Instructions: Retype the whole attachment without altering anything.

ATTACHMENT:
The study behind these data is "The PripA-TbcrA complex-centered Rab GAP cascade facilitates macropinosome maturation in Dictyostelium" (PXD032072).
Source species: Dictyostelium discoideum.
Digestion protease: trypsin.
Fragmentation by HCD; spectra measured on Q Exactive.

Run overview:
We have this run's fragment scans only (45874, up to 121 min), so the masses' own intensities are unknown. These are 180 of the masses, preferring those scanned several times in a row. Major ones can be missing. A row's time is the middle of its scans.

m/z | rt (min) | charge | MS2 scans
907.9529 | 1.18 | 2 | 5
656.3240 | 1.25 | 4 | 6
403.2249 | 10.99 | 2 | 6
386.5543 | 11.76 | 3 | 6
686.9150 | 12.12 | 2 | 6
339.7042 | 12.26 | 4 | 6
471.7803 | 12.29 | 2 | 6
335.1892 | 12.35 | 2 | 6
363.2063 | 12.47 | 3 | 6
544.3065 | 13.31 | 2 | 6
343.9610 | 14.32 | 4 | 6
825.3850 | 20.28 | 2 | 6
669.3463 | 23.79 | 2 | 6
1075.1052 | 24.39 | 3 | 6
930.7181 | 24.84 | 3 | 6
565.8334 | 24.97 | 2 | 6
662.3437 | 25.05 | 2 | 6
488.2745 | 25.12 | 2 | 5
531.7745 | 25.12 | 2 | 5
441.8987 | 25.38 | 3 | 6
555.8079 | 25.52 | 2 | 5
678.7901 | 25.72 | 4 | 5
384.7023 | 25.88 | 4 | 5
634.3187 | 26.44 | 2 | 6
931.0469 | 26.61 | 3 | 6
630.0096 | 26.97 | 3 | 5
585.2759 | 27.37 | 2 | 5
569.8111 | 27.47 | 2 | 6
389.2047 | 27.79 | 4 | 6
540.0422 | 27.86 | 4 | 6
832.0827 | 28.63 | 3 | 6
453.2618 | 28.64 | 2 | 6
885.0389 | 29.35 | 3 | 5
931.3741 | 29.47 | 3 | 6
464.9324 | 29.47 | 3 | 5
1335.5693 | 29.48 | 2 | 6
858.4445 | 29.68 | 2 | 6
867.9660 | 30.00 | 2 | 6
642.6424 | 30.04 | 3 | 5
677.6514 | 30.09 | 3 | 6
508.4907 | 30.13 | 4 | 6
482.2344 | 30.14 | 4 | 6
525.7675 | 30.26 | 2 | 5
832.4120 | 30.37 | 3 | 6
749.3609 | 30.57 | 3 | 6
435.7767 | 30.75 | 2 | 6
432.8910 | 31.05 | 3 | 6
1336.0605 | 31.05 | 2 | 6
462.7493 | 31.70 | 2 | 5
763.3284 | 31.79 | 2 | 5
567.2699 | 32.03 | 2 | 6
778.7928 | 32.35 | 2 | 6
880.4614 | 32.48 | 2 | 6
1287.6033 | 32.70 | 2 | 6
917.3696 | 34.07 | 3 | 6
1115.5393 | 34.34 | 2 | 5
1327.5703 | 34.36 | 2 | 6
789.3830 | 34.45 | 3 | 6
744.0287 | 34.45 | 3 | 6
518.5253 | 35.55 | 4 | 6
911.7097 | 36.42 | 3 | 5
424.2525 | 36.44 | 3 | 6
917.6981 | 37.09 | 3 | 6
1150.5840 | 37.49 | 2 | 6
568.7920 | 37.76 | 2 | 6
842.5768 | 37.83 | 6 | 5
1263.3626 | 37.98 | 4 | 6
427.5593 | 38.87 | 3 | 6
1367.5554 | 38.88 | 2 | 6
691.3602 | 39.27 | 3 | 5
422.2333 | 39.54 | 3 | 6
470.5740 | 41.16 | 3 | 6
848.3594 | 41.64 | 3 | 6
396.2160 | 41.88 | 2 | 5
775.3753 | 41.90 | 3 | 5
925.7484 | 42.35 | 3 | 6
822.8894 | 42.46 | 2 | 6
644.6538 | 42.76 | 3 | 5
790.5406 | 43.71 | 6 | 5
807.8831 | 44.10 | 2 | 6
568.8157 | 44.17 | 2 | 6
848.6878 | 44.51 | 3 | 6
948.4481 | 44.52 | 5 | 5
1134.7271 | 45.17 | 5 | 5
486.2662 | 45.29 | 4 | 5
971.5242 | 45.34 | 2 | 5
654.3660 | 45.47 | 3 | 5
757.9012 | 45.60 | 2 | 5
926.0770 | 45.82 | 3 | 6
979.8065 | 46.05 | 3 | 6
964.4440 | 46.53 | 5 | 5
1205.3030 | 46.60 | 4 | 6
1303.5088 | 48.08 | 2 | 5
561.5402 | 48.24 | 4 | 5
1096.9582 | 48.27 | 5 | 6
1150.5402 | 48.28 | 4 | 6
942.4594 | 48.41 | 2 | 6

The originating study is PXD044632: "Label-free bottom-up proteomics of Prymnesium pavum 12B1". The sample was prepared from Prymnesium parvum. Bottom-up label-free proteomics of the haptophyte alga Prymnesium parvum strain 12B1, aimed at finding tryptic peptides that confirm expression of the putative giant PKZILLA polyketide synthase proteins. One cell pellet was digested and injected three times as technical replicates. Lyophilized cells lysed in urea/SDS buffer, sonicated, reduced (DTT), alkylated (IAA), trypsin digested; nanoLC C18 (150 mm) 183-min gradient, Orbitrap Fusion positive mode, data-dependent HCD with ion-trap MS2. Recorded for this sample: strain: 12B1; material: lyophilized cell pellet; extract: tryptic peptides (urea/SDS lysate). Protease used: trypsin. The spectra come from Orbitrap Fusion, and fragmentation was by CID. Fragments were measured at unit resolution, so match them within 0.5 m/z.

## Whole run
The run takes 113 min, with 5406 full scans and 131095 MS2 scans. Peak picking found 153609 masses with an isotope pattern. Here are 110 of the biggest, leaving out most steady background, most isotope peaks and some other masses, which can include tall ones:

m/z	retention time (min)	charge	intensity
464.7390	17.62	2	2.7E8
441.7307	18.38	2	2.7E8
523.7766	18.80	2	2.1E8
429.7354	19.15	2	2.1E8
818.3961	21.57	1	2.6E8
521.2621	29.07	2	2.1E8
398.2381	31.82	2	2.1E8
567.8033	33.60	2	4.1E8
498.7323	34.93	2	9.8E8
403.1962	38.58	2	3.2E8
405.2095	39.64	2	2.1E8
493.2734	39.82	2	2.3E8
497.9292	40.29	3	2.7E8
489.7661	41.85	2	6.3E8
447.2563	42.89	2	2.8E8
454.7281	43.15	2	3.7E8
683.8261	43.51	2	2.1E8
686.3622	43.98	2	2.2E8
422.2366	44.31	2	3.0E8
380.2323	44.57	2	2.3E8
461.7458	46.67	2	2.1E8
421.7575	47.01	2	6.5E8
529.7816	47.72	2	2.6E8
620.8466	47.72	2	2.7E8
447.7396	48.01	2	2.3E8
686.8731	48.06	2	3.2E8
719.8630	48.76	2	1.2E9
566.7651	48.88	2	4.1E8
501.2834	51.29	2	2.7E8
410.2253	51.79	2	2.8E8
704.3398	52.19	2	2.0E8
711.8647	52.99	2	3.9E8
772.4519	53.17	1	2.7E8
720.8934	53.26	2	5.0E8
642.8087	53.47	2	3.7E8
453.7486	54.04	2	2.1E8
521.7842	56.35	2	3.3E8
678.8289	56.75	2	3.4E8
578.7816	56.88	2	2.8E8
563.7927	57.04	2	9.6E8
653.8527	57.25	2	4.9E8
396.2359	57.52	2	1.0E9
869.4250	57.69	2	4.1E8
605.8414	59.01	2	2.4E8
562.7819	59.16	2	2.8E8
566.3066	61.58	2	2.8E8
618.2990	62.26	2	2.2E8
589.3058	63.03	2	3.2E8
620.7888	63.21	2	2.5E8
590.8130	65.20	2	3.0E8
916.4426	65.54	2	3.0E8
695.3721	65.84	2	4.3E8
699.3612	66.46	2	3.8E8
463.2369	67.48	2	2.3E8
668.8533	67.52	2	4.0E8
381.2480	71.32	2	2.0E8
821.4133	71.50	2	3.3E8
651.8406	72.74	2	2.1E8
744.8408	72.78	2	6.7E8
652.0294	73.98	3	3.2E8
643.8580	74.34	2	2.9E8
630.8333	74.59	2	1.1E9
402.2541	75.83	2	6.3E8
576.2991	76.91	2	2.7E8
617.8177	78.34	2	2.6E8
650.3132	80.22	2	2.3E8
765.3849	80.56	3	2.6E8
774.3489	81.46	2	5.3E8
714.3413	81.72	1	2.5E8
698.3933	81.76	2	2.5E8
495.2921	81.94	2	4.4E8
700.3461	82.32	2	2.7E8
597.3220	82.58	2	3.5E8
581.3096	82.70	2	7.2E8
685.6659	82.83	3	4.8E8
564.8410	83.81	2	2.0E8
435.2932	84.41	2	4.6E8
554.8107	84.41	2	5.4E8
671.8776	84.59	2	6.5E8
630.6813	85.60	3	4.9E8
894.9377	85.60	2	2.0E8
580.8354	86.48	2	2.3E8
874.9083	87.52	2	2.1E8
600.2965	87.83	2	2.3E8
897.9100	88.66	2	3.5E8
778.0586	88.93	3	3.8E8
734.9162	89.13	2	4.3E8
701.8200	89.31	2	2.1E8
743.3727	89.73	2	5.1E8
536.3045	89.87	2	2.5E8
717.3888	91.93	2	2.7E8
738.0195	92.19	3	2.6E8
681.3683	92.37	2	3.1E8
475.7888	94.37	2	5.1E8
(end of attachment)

The study behind these data is "The PripA-TbcrA complex-centered Rab GAP cascade facilitates macropinosome maturation in Dictyostelium" (PXD032072).
Source species: Dictyostelium discoideum.
Digestion protease: trypsin.
Fragmentation by HCD; spectra measured on Q Exactive.

Run overview:
We have this run's fragment scans only (45874, up to 121 min), so the masses' own intensities are unknown. These are 180 of the masses, preferring those scanned several times in a row. Major ones can be missing. A row's time is the middle of its scans.

m/z | rt (min) | charge | MS2 scans
907.9529 | 1.18 | 2 | 5
656.3240 | 1.25 | 4 | 6
403.2249 | 10.99 | 2 | 6
386.5543 | 11.76 | 3 | 6
686.9150 | 12.12 | 2 | 6
339.7042 | 12.26 | 4 | 6
471.7803 | 12.29 | 2 | 6
335.1892 | 12.35 | 2 | 6
363.2063 | 12.47 | 3 | 6
544.3065 | 13.31 | 2 | 6
343.9610 | 14.32 | 4 | 6
825.3850 | 20.28 | 2 | 6
669.3463 | 23.79 | 2 | 6
1075.1052 | 24.39 | 3 | 6
930.7181 | 24.84 | 3 | 6
565.8334 | 24.97 | 2 | 6
662.3437 | 25.05 | 2 | 6
488.2745 | 25.12 | 2 | 5
531.7745 | 25.12 | 2 | 5
441.8987 | 25.38 | 3 | 6
555.8079 | 25.52 | 2 | 5
678.7901 | 25.72 | 4 | 5
384.7023 | 25.88 | 4 | 5
634.3187 | 26.44 | 2 | 6
931.0469 | 26.61 | 3 | 6
630.0096 | 26.97 | 3 | 5
585.2759 | 27.37 | 2 | 5
569.8111 | 27.47 | 2 | 6
389.2047 | 27.79 | 4 | 6
540.0422 | 27.86 | 4 | 6
832.0827 | 28.63 | 3 | 6
453.2618 | 28.64 | 2 | 6
885.0389 | 29.35 | 3 | 5
931.3741 | 29.47 | 3 | 6
464.9324 | 29.47 | 3 | 5
1335.5693 | 29.48 | 2 | 6
858.4445 | 29.68 | 2 | 6
867.9660 | 30.00 | 2 | 6
642.6424 | 30.04 | 3 | 5
677.6514 | 30.09 | 3 | 6
508.4907 | 30.13 | 4 | 6
482.2344 | 30.14 | 4 | 6
525.7675 | 30.26 | 2 | 5
832.4120 | 30.37 | 3 | 6
749.3609 | 30.57 | 3 | 6
435.7767 | 30.75 | 2 | 6
432.8910 | 31.05 | 3 | 6
1336.0605 | 31.05 | 2 | 6
462.7493 | 31.70 | 2 | 5
763.3284 | 31.79 | 2 | 5
567.2699 | 32.03 | 2 | 6
778.7928 | 32.35 | 2 | 6
880.4614 | 32.48 | 2 | 6
1287.6033 | 32.70 | 2 | 6
917.3696 | 34.07 | 3 | 6
1115.5393 | 34.34 | 2 | 5
1327.5703 | 34.36 | 2 | 6
789.3830 | 34.45 | 3 | 6
744.0287 | 34.45 | 3 | 6
518.5253 | 35.55 | 4 | 6
911.7097 | 36.42 | 3 | 5
424.2525 | 36.44 | 3 | 6
917.6981 | 37.09 | 3 | 6
1150.5840 | 37.49 | 2 | 6
568.7920 | 37.76 | 2 | 6
842.5768 | 37.83 | 6 | 5
1263.3626 | 37.98 | 4 | 6
427.5593 | 38.87 | 3 | 6
1367.5554 | 38.88 | 2 | 6
691.3602 | 39.27 | 3 | 5
422.2333 | 39.54 | 3 | 6
470.5740 | 41.16 | 3 | 6
848.3594 | 41.64 | 3 | 6
396.2160 | 41.88 | 2 | 5
775.3753 | 41.90 | 3 | 5
925.7484 | 42.35 | 3 | 6
822.8894 | 42.46 | 2 | 6
644.6538 | 42.76 | 3 | 5
790.5406 | 43.71 | 6 | 5
807.8831 | 44.10 | 2 | 6
568.8157 | 44.17 | 2 | 6
848.6878 | 44.51 | 3 | 6
948.4481 | 44.52 | 5 | 5
1134.7271 | 45.17 | 5 | 5
486.2662 | 45.29 | 4 | 5
971.5242 | 45.34 | 2 | 5
654.3660 | 45.47 | 3 | 5
757.9012 | 45.60 | 2 | 5
926.0770 | 45.82 | 3 | 6
979.8065 | 46.05 | 3 | 6
964.4440 | 46.53 | 5 | 5
1205.3030 | 46.60 | 4 | 6
1303.5088 | 48.08 | 2 | 5
561.5402 | 48.24 | 4 | 5
1096.9582 | 48.27 | 5 | 6
1150.5402 | 48.28 | 4 | 6
942.4594 | 48.41 | 2 | 6

The originating study is PXD044632: "Label-free bottom-up proteomics of Prymnesium pavum 12B1". The sample was prepared from Prymnesium parvum. Bottom-up label-free proteomics of the haptophyte alga Prymnesium parvum strain 12B1, aimed at finding tryptic peptides that confirm expression of the putative giant PKZILLA polyketide synthase proteins. One cell pellet was digested and injected three times as technical replicates. Lyophilized cells lysed in urea/SDS buffer, sonicated, reduced (DTT), alkylated (IAA), trypsin digested; nanoLC C18 (150 mm) 183-min gradient, Orbitrap Fusion positive mode, data-dependent HCD with ion-trap MS2. Recorded for this sample: strain: 12B1; material: lyophilized cell pellet; extract: tryptic peptides (urea/SDS lysate). Protease used: trypsin. The spectra come from Orbitrap Fusion, and fragmentation was by CID. Fragments were measured at unit resolution, so match them within 0.5 m/z.

## Whole run
The run takes 113 min, with 5406 full scans and 131095 MS2 scans. Peak picking found 153609 masses with an isotope pattern. Here are 110 of the biggest, leaving out most steady background, most isotope peaks and some other masses, which can include tall ones:

m/z	retention time (min)	charge	intensity
464.7390	17.62	2	2.7E8
441.7307	18.38	2	2.7E8
523.7766	18.80	2	2.1E8
429.7354	19.15	2	2.1E8
818.3961	21.57	1	2.6E8
521.2621	29.07	2	2.1E8
398.2381	31.82	2	2.1E8
567.8033	33.60	2	4.1E8
498.7323	34.93	2	9.8E8
403.1962	38.58	2	3.2E8
405.2095	39.64	2	2.1E8
493.2734	39.82	2	2.3E8
497.9292	40.29	3	2.7E8
489.7661	41.85	2	6.3E8
447.2563	42.89	2	2.8E8
454.7281	43.15	2	3.7E8
683.8261	43.51	2	2.1E8
686.3622	43.98	2	2.2E8
422.2366	44.31	2	3.0E8
380.2323	44.57	2	2.3E8
461.7458	46.67	2	2.1E8
421.7575	47.01	2	6.5E8
529.7816	47.72	2	2.6E8
620.8466	47.72	2	2.7E8
447.7396	48.01	2	2.3E8
686.8731	48.06	2	3.2E8
719.8630	48.76	2	1.2E9
566.7651	48.88	2	4.1E8
501.2834	51.29	2	2.7E8
410.2253	51.79	2	2.8E8
704.3398	52.19	2	2.0E8
711.8647	52.99	2	3.9E8
772.4519	53.17	1	2.7E8
720.8934	53.26	2	5.0E8
642.8087	53.47	2	3.7E8
453.7486	54.04	2	2.1E8
521.7842	56.35	2	3.3E8
678.8289	56.75	2	3.4E8
578.7816	56.88	2	2.8E8
563.7927	57.04	2	9.6E8
653.8527	57.25	2	4.9E8
396.2359	57.52	2	1.0E9
869.4250	57.69	2	4.1E8
605.8414	59.01	2	2.4E8
562.7819	59.16	2	2.8E8
566.3066	61.58	2	2.8E8
618.2990	62.26	2	2.2E8
589.3058	63.03	2	3.2E8
620.7888	63.21	2	2.5E8
590.8130	65.20	2	3.0E8
916.4426	65.54	2	3.0E8
695.3721	65.84	2	4.3E8
699.3612	66.46	2	3.8E8
463.2369	67.48	2	2.3E8
668.8533	67.52	2	4.0E8
381.2480	71.32	2	2.0E8
821.4133	71.50	2	3.3E8
651.8406	72.74	2	2.1E8
744.8408	72.78	2	6.7E8
652.0294	73.98	3	3.2E8
643.8580	74.34	2	2.9E8
630.8333	74.59	2	1.1E9
402.2541	75.83	2	6.3E8
576.2991	76.91	2	2.7E8
617.8177	78.34	2	2.6E8
650.3132	80.22	2	2.3E8
765.3849	80.56	3	2.6E8
774.3489	81.46	2	5.3E8
714.3413	81.72	1	2.5E8
698.3933	81.76	2	2.5E8
495.2921	81.94	2	4.4E8
700.3461	82.32	2	2.7E8
597.3220	82.58	2	3.5E8
581.3096	82.70	2	7.2E8
685.6659	82.83	3	4.8E8
564.8410	83.81	2	2.0E8
435.2932	84.41	2	4.6E8
554.8107	84.41	2	5.4E8
671.8776	84.59	2	6.5E8
630.6813	85.60	3	4.9E8
894.9377	85.60	2	2.0E8
580.8354	86.48	2	2.3E8
874.9083	87.52	2	2.1E8
600.2965	87.83	2	2.3E8
897.9100	88.66	2	3.5E8
778.0586	88.93	3	3.8E8
734.9162	89.13	2	4.3E8
701.8200	89.31	2	2.1E8
743.3727	89.73	2	5.1E8
536.3045	89.87	2	2.5E8
717.3888	91.93	2	2.7E8
738.0195	92.19	3	2.6E8
681.3683	92.37	2	3.1E8
475.7888	94.37	2	5.1E8